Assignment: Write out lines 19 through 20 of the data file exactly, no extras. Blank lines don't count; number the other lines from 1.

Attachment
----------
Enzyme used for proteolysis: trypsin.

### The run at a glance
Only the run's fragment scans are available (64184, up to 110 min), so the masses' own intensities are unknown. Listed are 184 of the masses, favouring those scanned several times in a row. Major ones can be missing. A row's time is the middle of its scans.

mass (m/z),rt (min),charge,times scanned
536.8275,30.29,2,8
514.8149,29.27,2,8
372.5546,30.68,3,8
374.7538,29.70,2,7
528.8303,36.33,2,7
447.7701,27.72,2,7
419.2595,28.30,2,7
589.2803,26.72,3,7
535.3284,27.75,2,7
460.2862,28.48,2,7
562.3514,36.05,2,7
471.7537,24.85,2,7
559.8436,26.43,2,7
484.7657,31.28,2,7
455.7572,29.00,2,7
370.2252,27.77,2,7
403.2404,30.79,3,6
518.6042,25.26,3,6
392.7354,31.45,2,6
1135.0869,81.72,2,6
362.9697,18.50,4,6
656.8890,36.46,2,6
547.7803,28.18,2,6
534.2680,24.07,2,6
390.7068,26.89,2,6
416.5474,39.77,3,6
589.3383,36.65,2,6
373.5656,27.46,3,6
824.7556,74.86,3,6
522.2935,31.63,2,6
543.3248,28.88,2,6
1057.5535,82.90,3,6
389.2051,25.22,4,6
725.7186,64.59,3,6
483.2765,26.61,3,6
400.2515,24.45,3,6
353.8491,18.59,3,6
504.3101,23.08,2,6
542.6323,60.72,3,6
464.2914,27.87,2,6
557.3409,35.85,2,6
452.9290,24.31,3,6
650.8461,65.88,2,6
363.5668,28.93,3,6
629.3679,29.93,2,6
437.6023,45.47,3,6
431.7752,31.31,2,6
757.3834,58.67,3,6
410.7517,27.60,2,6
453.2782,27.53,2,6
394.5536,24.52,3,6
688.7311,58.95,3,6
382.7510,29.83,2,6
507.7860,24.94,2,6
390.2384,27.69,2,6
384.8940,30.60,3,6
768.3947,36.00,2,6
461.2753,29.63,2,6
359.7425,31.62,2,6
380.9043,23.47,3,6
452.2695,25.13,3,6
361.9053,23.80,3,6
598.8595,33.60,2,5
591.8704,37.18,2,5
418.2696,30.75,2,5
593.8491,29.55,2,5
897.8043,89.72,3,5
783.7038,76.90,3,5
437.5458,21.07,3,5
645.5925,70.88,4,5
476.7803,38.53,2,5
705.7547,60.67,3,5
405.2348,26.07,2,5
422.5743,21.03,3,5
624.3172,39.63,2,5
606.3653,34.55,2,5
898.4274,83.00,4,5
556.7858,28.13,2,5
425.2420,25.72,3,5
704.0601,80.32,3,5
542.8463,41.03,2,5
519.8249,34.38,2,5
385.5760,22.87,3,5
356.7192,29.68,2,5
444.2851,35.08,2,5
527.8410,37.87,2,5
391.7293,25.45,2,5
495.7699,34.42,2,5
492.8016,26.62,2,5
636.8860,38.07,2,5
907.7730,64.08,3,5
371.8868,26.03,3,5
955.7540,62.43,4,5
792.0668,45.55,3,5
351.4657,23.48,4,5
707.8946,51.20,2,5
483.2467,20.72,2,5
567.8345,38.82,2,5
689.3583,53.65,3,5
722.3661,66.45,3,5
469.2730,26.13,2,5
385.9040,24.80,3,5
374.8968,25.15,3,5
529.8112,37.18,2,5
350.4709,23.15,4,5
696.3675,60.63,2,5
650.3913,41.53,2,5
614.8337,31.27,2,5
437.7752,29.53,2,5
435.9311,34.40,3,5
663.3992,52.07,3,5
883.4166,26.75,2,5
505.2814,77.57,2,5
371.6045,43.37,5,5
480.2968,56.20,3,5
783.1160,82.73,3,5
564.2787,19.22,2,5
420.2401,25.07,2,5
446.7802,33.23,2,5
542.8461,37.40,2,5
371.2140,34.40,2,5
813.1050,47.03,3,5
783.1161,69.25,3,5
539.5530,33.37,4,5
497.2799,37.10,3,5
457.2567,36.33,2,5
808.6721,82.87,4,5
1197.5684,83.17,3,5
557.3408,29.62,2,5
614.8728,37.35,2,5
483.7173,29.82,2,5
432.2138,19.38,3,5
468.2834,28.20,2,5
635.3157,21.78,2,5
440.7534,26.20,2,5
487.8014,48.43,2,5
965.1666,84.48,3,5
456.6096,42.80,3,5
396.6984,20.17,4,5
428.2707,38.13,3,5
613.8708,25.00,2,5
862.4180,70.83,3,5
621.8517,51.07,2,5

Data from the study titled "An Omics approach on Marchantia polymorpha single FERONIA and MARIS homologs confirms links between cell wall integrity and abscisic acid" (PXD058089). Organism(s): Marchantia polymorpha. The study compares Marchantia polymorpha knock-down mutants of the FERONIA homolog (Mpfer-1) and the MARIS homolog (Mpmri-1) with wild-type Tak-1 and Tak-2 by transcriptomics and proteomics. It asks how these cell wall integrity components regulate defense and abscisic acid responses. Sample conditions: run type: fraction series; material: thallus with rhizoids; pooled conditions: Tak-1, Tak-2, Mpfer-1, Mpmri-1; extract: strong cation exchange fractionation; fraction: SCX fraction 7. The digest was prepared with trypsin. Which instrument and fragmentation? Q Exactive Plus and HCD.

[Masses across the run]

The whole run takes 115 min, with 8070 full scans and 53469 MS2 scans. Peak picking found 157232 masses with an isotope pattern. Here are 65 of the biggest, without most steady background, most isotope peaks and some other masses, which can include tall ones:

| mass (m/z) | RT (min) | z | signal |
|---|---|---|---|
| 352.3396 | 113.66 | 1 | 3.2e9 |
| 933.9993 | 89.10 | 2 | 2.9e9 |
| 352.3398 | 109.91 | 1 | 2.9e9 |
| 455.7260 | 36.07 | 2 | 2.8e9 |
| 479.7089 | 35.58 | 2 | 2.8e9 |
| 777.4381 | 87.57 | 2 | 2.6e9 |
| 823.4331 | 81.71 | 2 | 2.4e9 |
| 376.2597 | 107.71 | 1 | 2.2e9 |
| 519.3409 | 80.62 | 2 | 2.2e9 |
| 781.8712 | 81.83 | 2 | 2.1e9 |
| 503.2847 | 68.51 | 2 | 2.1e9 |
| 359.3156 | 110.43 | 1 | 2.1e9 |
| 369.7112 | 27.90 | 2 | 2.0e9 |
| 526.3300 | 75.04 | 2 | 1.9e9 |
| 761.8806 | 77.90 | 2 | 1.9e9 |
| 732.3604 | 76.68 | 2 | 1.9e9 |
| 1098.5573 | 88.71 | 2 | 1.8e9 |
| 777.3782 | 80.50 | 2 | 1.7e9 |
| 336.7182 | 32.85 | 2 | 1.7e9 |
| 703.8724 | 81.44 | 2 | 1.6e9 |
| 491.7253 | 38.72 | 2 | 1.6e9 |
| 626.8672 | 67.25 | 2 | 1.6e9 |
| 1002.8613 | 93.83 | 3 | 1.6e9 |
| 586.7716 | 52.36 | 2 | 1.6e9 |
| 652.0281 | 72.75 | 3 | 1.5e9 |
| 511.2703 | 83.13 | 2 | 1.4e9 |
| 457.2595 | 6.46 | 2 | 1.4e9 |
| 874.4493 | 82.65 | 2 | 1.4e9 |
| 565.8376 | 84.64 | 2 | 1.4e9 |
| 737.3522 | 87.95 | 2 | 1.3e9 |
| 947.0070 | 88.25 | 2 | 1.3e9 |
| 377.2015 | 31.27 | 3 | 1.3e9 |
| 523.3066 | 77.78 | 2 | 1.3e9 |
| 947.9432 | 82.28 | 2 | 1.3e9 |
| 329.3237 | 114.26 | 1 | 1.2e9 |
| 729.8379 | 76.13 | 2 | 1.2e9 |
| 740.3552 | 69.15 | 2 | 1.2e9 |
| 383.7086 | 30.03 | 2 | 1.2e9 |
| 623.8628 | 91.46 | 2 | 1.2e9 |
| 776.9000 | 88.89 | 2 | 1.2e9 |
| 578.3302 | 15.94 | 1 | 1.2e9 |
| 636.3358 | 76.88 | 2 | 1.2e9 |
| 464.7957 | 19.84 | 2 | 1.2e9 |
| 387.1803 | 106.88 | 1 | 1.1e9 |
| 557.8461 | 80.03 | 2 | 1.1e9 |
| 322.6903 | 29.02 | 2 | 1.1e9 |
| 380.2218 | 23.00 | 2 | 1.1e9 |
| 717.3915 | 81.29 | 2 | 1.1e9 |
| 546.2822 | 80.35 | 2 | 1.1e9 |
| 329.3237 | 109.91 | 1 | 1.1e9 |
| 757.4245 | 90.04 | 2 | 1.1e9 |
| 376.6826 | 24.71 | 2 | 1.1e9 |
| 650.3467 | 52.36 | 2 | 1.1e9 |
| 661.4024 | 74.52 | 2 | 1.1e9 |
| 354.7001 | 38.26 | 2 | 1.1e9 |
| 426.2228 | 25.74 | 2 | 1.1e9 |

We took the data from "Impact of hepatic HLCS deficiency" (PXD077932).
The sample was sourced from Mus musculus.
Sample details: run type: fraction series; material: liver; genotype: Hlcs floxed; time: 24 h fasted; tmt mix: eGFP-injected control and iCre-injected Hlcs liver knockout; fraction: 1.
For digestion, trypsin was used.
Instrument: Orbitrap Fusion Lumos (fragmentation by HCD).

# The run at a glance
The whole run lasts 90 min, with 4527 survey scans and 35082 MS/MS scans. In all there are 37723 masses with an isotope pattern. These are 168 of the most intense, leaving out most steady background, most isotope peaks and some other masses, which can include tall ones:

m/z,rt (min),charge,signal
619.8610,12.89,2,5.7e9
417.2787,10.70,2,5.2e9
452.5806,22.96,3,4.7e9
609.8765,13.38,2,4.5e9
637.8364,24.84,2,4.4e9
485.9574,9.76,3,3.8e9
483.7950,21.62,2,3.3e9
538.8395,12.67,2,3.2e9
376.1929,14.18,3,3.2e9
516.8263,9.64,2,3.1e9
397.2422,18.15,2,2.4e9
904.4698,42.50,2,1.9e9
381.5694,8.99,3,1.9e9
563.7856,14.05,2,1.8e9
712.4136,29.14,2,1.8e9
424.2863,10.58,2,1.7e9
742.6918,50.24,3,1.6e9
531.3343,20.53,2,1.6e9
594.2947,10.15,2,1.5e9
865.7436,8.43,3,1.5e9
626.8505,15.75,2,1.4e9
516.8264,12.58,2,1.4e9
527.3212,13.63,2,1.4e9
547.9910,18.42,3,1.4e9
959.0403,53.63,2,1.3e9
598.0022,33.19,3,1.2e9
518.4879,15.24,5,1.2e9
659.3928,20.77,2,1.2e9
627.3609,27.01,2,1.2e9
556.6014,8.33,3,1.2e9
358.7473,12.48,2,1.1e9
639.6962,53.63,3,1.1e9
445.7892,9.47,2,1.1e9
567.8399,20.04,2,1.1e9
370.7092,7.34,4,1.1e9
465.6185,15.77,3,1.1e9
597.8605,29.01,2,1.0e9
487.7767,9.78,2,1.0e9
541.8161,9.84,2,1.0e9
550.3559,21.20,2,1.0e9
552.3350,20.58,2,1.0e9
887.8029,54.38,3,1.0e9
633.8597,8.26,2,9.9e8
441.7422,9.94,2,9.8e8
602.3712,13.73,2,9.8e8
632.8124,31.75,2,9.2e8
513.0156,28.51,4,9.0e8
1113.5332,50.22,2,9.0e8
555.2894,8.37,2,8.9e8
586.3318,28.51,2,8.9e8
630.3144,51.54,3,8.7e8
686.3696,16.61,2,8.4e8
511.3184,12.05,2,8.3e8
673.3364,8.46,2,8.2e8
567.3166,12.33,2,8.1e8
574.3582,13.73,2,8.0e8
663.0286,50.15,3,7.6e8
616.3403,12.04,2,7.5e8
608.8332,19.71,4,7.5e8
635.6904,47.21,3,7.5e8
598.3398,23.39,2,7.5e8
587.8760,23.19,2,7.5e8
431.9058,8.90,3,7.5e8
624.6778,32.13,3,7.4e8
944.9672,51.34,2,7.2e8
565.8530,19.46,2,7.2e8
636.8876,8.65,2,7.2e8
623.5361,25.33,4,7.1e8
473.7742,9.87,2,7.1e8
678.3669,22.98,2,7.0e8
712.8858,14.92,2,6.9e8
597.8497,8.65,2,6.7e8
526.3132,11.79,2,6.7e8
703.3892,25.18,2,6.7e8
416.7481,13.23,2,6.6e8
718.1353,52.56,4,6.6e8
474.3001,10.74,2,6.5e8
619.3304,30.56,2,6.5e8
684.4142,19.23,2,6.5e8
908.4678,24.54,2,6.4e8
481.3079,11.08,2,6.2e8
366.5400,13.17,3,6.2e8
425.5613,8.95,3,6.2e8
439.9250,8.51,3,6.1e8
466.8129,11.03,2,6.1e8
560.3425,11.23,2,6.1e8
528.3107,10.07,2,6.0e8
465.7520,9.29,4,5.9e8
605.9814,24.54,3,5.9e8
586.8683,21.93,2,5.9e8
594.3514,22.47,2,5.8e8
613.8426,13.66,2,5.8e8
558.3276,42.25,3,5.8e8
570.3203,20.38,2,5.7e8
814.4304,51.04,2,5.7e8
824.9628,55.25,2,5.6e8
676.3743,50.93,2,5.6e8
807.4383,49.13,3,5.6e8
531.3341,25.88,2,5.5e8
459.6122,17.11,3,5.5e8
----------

455.7572,29.00,2,7
370.2252,27.77,2,7